Background: Hypertension is the prime contributor for cardiovascular mortality in the dialysis population. Peritoneal dialysis (PD) has been thought to improve blood pressure (BP) control in the short term, but the long-term benefits are not conclusively proven. We aimed to evaluate the degree of BP control in PD patients in the long term and analyse the factors associated with poor control.
Methods: Data of all patients who were initiated on PD at one centre between July 1994 and July 1998 and completed at least 1 year of PD were analysed retrospectively at initiation of PD, at 6 months, and annually thereafter until 5 years or until discontinuation of therapy. Hypertension was defined as per WHO/ISH criteria. A 'Blood Pressure Control Index' was empirically defined to account for the effect of antihypertensives on measured BP. Factors associated with poor BP control were analysed.
Results: Out of 207 patients (age 57.0+/-16.0 years, 103 male, 104 female) 91.3% were hypertensive at the start of PD. About 33.8% had diabetic nephropathy. Systolic and mean arterial pressure index improved in early phase reaching a nadir between 6 months and 1 year followed by steady progressive worsening through out the rest of follow up. On multiple linear regression analysis age (P<0.001), duration of hypertension prior to dialysis (P<0.001), and declining residual renal function, expressed as both average of urea and creatinine clearance (P=0.002) and residual urine output (P<0.001) were independently associated with poor BP control. Diabetes (P=0.836), peritoneal transport (D/P 4 of creatinine at start) (P=0.218), peripheral oedema (P=0.479) and dose of erythropoetin (P=0.488) were not associated.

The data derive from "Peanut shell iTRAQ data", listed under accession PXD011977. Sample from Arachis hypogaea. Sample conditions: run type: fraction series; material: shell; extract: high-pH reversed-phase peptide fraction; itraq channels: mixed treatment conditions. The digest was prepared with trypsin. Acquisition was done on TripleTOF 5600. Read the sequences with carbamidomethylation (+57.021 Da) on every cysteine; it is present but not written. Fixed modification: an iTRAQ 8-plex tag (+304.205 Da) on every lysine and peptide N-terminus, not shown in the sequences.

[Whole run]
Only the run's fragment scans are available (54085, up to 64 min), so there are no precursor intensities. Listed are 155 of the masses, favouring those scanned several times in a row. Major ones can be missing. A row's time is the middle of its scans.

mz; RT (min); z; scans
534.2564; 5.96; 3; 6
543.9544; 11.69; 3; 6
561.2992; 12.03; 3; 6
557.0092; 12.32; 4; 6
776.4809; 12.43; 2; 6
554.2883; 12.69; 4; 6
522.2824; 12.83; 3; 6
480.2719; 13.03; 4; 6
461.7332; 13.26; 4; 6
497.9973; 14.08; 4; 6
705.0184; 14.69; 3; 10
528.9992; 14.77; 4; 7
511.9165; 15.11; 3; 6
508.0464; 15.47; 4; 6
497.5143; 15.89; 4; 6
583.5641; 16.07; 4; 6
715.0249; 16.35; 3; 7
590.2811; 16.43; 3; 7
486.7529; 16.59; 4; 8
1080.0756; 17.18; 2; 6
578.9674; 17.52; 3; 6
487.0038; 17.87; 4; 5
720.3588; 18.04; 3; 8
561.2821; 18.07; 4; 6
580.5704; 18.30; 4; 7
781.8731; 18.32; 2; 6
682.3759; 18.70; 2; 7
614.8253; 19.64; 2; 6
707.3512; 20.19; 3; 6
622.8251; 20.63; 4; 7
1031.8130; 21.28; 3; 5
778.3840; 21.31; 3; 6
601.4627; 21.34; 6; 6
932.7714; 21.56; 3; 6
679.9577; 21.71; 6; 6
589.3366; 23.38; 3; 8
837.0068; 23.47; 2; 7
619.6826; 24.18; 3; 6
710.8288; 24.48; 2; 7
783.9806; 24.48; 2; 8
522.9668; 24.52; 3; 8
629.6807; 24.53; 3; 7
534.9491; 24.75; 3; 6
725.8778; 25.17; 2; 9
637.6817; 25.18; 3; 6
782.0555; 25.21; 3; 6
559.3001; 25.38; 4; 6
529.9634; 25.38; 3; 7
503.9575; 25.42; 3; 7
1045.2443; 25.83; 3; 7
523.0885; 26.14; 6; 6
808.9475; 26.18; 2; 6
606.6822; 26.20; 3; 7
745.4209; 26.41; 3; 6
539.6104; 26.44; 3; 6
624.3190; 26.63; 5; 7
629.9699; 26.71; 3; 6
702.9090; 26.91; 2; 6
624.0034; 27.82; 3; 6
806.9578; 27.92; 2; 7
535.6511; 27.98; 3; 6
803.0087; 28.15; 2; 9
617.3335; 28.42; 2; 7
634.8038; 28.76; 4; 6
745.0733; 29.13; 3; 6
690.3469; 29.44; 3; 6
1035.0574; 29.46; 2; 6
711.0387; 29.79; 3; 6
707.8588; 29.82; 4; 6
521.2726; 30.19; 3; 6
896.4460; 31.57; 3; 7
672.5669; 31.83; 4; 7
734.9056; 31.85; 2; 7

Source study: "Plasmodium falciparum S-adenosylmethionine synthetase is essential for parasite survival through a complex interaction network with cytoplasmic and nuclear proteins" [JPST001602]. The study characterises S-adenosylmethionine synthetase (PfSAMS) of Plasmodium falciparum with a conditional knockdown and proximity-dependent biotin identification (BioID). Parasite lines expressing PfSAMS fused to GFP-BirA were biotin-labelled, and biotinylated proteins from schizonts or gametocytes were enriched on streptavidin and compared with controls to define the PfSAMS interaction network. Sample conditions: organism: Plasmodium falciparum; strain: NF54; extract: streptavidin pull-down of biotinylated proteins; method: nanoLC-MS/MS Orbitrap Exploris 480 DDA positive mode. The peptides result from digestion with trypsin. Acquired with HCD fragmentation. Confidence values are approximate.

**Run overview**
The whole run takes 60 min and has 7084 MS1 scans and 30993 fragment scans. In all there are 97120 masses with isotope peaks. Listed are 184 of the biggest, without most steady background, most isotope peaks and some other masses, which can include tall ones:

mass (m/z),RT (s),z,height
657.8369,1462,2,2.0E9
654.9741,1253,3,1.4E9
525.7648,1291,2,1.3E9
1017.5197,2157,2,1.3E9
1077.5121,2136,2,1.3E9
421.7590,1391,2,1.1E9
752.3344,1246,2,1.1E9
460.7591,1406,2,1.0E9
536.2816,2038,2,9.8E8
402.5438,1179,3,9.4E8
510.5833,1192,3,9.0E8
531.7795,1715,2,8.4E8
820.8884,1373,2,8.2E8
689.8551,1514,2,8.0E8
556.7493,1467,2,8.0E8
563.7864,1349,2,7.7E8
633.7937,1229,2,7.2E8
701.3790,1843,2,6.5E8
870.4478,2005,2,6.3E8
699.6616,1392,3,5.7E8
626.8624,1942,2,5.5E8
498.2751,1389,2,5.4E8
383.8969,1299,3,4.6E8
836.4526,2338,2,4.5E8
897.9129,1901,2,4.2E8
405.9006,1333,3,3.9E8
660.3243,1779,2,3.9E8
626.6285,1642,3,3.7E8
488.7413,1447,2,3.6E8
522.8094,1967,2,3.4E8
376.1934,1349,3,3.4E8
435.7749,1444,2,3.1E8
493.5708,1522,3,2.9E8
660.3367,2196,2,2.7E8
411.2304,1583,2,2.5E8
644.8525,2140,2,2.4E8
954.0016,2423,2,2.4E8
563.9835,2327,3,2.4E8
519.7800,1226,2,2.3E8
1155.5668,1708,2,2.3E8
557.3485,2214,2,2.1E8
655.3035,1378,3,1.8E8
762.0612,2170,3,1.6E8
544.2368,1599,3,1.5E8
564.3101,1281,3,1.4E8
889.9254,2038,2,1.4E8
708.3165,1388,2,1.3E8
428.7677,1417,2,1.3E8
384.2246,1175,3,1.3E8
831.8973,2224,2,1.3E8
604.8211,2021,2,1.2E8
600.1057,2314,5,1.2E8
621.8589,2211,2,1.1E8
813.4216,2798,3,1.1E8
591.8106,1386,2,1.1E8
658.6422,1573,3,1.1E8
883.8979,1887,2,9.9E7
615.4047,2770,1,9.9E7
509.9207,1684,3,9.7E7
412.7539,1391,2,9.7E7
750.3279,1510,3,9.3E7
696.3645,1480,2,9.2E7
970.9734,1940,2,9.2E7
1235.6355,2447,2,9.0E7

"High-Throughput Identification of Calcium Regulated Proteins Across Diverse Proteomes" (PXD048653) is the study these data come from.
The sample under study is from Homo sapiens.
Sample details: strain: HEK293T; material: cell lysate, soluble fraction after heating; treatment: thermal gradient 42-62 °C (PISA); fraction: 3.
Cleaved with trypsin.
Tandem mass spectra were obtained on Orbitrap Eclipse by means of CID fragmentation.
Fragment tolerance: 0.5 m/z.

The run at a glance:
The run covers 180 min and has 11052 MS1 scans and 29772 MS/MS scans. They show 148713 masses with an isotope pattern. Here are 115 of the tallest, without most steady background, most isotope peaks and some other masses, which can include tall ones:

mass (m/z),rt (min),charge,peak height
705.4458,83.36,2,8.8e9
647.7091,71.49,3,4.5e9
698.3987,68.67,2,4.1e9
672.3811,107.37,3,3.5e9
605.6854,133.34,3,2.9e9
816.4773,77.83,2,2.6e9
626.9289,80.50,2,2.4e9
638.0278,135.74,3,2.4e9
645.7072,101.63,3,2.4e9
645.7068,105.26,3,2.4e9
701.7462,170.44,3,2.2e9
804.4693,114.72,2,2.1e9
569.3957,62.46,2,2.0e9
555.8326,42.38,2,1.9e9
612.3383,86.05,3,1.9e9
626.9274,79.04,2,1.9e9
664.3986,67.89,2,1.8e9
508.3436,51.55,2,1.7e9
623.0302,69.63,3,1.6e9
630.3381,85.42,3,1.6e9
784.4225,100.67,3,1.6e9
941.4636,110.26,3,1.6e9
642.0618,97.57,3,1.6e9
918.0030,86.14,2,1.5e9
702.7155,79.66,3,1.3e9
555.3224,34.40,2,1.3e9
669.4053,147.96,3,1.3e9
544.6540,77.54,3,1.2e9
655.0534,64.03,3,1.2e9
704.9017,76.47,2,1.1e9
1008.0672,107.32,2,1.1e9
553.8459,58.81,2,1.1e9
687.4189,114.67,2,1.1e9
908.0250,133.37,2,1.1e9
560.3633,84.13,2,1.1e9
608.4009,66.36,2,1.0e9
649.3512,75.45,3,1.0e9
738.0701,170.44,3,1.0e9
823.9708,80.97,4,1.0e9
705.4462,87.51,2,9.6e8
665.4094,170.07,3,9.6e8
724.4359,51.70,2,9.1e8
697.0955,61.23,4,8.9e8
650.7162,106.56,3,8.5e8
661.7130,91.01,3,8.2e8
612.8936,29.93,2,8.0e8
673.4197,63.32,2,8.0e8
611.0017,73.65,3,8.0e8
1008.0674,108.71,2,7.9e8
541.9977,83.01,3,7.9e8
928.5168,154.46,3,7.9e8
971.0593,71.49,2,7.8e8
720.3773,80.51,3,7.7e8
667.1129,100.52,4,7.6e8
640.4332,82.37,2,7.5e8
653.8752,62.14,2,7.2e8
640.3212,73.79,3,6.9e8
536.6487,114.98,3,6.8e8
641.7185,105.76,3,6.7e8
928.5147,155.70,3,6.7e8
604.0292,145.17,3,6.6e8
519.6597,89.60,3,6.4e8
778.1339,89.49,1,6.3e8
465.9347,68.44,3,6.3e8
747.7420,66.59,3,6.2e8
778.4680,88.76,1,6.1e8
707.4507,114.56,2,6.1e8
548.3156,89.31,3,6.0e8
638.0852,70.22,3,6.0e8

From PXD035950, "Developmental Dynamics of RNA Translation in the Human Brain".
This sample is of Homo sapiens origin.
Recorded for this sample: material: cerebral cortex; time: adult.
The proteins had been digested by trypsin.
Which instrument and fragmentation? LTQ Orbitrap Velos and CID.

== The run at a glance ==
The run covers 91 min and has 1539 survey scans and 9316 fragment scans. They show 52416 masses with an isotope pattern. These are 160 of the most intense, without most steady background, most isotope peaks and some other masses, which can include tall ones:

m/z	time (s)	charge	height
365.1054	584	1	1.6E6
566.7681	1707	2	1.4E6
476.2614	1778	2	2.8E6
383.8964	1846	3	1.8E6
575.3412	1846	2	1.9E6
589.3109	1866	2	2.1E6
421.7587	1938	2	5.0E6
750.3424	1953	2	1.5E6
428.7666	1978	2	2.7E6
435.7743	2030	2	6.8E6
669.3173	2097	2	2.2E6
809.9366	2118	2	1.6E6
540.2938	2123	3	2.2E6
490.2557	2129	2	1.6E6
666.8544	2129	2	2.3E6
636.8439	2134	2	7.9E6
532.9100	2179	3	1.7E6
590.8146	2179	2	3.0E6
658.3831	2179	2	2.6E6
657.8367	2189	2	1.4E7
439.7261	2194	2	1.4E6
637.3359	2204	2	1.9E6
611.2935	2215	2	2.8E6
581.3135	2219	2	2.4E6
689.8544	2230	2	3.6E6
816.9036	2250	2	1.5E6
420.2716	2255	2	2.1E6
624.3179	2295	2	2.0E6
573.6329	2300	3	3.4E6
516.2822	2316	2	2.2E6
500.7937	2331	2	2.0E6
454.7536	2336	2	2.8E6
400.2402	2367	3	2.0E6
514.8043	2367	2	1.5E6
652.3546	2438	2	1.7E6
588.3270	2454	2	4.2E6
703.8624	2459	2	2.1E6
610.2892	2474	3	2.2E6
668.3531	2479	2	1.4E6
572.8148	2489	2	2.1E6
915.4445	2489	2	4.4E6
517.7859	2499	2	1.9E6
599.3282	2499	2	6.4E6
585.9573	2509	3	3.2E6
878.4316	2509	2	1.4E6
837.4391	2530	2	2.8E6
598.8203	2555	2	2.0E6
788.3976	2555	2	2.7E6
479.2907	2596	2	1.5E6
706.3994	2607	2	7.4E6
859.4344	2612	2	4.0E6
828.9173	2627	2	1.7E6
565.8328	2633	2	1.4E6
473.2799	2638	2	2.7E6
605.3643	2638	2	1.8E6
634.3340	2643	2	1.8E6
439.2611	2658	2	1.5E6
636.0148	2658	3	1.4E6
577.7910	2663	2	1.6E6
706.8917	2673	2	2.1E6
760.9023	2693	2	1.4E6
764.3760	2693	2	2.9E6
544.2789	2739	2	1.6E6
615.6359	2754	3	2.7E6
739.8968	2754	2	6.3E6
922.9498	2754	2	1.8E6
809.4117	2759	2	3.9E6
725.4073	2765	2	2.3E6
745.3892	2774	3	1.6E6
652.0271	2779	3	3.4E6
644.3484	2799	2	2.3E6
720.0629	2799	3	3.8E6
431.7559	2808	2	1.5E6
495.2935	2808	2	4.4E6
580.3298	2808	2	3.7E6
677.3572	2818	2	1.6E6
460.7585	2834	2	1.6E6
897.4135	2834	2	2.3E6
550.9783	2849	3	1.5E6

Conclusions: Initiation of PD results in early improvement of hypertension in end-stage renal disease (ESRD). BP control thereafter deteriorates steadily with time and this is associated with age, duration of hypertension, and declining residual renal function. This suggests that hypertension in ESRD patients is a progressive disease primarily related to falling glomerular filtration rate, the preservation of which might improve BP control and possibly modify cardiovascular risk.